Is There Light at the End of the Postal Tunnel?
In this second of my two-part series, I’ll examine how the shape of your catalog and mail quantities effect on U.S. Postal Service processes may influence future rate increases. I’ll also provide some tips for preparing yourself now for these increases.
First, I don’t expect the USPS to eliminate the rate distinction between letters and flats. That said, the USPS will continue on the road to having shape reflected in its rate structure. Thus, the weight of a mail piece will continue to be less important than in the past. The increased reliance on shape in the last rate case reduced the effect of weight on postage. As such, heavier catalogs didn’t feel the full brunt of the last rate increase as the lightweight catalogs did.
New rate-making rules under postal reform also allow the Postal Service to consider market effects when setting rates. Therefore, the USPS might adjust rates to avoid volume loss, for example. Unfortunately, the entire dramatic effects of the May 2007 rate increase on catalog mail will not be known by the USPS when it announces its new rates in February. The USPS will announce the new rates at least three months prior to implementation to allow mailers and software providers to prepare.
Many catalog mailers have said the major shift in mailing will occur after the 2007 holiday season. In that light, the DMA and other mailer groups are urging the USPS to avoid major rate-relationship changes in the first rate change under the new law.
When the USPS looks to change rates again in 2009, it’ll then know the full effects of the extraordinarily high May ’07 rate changes. We’ll then work to have the rates adjusted to fully reflect the changes in the marketplace — both a drop in flat-shaped (catalog) mail and an increase in letter-shaped mail.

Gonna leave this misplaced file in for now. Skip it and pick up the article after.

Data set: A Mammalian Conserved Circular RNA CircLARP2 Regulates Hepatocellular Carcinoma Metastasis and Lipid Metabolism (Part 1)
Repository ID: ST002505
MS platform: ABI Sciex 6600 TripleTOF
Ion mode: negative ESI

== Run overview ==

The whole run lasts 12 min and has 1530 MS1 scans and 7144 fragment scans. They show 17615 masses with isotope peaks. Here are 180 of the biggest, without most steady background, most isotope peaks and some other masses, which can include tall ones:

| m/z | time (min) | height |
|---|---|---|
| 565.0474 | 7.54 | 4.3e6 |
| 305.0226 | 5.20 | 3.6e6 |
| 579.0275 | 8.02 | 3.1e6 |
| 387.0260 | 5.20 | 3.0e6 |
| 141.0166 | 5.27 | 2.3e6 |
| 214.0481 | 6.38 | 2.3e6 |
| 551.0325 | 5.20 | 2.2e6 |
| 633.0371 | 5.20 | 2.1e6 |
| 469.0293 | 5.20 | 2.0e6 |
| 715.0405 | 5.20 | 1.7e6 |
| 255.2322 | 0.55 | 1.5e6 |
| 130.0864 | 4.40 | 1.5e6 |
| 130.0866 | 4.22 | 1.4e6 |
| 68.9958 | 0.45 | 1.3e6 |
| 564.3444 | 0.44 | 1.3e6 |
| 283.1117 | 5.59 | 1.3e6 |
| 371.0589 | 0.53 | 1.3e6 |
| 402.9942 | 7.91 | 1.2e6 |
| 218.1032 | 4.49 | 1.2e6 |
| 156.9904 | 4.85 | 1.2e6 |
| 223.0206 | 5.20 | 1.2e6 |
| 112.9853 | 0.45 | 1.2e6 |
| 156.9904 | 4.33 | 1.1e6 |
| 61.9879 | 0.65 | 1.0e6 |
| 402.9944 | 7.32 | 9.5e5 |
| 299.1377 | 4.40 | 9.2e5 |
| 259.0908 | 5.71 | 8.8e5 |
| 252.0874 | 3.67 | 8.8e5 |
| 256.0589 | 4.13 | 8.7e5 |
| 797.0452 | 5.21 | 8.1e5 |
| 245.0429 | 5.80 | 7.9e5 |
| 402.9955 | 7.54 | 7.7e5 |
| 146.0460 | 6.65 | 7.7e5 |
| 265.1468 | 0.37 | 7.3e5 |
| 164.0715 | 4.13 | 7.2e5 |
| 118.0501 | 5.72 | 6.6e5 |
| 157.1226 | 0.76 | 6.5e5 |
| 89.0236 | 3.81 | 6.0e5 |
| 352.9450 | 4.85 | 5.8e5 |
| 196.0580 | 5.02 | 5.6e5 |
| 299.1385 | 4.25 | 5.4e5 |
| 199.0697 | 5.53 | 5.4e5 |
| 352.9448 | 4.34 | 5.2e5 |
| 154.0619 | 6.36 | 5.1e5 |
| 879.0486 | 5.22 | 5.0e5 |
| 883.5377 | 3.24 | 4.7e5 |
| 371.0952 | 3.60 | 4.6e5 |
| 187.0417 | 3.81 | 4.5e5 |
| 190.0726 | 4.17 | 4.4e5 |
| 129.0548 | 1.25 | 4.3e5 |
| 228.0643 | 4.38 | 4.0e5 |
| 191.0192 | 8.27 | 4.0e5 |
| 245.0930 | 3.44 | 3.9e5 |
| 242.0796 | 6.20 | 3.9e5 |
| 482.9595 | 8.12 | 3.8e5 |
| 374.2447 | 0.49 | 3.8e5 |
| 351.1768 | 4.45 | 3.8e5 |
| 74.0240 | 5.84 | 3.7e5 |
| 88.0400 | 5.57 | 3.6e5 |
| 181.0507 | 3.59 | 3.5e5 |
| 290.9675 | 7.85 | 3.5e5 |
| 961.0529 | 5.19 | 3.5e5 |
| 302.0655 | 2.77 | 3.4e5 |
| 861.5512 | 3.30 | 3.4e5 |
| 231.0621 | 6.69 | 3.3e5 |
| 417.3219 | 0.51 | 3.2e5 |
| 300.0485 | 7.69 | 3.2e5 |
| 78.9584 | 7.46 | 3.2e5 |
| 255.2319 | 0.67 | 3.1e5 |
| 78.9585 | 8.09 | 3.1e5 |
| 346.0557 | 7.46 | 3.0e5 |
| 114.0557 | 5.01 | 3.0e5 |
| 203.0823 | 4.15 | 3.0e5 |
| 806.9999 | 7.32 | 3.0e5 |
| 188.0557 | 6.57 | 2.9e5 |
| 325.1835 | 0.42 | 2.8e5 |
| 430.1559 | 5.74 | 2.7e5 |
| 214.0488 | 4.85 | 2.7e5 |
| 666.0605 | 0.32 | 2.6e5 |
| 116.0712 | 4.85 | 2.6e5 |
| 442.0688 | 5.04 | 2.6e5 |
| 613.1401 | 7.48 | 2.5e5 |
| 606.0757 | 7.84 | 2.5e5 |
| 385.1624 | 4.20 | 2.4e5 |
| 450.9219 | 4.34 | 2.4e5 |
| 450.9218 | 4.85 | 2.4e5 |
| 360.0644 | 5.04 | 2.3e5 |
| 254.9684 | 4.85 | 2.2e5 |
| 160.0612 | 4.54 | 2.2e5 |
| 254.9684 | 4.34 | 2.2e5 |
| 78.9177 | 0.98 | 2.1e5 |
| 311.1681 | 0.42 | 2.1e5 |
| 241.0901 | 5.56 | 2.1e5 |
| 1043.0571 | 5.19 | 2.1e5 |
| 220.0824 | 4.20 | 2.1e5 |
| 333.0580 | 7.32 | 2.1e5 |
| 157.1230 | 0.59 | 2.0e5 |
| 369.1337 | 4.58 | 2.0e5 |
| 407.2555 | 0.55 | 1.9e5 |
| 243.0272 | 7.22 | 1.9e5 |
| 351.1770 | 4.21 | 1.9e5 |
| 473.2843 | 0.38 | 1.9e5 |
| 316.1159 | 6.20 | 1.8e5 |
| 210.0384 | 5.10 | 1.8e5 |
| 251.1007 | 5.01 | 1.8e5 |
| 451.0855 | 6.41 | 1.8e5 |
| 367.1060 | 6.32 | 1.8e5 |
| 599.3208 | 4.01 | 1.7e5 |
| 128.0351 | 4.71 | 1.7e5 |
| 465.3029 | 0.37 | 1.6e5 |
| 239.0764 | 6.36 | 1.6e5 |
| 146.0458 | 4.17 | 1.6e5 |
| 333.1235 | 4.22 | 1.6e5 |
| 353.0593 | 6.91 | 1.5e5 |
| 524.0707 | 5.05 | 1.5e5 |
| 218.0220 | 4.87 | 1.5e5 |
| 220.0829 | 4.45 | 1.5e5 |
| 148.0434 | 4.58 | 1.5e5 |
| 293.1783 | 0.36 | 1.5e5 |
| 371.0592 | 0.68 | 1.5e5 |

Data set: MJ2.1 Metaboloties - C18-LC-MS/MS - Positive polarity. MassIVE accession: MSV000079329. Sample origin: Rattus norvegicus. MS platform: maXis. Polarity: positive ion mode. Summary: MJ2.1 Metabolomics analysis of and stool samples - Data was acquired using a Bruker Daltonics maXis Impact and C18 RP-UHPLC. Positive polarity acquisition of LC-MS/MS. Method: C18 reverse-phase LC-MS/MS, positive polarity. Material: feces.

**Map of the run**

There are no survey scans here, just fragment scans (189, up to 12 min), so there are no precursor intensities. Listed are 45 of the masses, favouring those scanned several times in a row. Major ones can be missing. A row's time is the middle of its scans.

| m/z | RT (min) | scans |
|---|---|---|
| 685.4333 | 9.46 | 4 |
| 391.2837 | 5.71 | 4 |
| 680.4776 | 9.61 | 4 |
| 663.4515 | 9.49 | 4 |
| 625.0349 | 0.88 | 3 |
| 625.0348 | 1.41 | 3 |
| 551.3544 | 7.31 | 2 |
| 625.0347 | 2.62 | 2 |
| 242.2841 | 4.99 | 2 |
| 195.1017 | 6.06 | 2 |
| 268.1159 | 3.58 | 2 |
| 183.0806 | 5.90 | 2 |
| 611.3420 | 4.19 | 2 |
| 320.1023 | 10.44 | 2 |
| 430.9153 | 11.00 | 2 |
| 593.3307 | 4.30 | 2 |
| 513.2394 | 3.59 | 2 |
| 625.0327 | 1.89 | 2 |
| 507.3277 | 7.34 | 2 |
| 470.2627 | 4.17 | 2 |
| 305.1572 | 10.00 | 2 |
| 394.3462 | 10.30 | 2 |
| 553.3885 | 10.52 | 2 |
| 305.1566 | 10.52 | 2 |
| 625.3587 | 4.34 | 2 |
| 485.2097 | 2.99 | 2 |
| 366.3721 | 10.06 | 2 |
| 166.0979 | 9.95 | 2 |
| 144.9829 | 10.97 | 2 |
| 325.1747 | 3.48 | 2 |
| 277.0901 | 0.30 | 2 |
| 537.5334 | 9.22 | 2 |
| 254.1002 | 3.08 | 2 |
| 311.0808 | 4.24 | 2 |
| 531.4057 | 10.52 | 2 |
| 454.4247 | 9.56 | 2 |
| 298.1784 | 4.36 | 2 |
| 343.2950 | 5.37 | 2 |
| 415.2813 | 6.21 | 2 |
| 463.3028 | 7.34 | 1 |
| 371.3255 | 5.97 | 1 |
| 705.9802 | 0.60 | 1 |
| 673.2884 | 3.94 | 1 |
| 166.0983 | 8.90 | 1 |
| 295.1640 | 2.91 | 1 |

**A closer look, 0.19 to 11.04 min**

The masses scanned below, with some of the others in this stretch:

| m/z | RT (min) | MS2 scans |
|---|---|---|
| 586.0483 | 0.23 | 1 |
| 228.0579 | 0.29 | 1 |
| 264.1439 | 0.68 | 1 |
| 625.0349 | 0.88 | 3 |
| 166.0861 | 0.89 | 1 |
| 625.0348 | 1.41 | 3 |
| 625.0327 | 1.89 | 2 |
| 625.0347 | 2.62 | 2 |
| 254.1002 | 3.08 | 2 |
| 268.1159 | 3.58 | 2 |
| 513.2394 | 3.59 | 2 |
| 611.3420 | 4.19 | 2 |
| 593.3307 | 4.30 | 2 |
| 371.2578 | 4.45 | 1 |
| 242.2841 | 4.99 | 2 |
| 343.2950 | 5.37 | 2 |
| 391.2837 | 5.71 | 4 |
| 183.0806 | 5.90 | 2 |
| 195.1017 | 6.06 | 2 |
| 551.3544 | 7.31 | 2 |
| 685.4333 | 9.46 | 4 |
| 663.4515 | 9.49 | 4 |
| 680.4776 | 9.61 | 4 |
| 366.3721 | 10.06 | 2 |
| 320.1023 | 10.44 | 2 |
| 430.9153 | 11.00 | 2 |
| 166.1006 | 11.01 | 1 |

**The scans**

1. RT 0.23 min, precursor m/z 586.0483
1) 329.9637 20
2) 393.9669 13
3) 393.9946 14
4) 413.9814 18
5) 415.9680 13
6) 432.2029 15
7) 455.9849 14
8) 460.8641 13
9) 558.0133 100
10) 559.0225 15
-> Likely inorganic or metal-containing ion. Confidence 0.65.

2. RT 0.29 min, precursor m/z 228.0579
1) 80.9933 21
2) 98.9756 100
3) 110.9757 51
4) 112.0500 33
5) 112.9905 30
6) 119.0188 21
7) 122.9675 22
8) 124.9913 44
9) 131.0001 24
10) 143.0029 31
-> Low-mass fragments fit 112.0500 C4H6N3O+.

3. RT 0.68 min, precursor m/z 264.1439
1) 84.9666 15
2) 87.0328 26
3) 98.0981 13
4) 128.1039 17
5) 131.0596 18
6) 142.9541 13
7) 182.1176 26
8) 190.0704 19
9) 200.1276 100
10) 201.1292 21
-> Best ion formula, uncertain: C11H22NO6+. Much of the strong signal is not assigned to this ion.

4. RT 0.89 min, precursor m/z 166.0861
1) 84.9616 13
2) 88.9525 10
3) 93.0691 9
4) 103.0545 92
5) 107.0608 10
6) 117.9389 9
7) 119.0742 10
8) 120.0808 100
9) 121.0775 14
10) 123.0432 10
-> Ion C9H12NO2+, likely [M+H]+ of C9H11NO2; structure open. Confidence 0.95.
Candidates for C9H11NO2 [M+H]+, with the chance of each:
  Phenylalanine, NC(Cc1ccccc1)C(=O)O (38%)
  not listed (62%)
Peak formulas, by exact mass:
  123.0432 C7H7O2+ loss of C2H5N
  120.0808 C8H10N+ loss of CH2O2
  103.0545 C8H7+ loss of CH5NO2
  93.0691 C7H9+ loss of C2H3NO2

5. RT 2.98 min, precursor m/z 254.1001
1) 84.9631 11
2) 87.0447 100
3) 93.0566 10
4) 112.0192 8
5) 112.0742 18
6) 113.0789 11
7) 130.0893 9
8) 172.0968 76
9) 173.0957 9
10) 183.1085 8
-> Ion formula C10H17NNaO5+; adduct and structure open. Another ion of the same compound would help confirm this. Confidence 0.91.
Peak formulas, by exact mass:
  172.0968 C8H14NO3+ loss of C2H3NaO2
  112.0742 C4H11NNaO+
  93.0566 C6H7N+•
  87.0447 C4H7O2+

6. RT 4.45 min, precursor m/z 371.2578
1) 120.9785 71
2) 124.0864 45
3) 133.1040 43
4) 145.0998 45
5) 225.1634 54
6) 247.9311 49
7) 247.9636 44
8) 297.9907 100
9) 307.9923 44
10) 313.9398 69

At that time, we’ll also argue that the rates should reflect the lower processing costs for flat-shaped mail that will come with the new flats sequence sortation (FSS) system. (Ironically, in the week that the Postal Regulatory Commission announced those huge postal rate increases for flats, the USPS awarded a contract of more than $800 million for FSS machines.)
We’ll all be in a learning curve on how the new rate-change procedures will work. But plan for a consumer price index (CPI)-based rate increase in the 3 percent range in May or June of 2008, followed by annual CPI-based increases in May or June in future years. This being said, the USPS does have the ability to raise rates of different types of mail within the same mail classification. But the average for the whole class can’t exceed the CPI cap. For example, flats could receive a slightly higher than CPI increase while the rest of the class received a lower than CPI increase, such as a 3 percent to 4 percent increase for flats, while other mail types within the class receive a 2 percent to 2.5 percent increase.
In the meantime, work with your suppliers to ensure you have clean, up-to-date mailing lists. Also, test new mail shapes and work with your printers to obtain the highest level of mail presortation possible. Those efforts will be rewarded no matter what future postage rates will bring. The DMA will be fighting to prevent huge rate swings — that’s why we fought 12 years for postal reform that included a CPI cap.
Finally, don’t forget negotiated service agreements (NSA) with the USPS. They can be another answer to high postage costs. It’s the DMA’s hope that we can work to have NSAs available not only to a single company, but also to a group of companies. Thus, smaller mailers could benefit from NSAs as well. The law allows the USPS to enter into these agreements to benefit its operations. This could include increasing volumes; bundling services (using automated address correction with First Class mail, for example); improving efficiency (e.g., using intelligent bar code,), etc. All NSAs originate with ideas from mailers brought to the USPS. Historically, NSAs require mailers to engage in legal and economic counsel. The DMA can and will assist its members along the way in the process, including initial consultations with our counsels.
Jerry Cerasale is senior vice president, government affairs, for The Direct Marketing Association. You can reach him at firstname.lastname@example.org.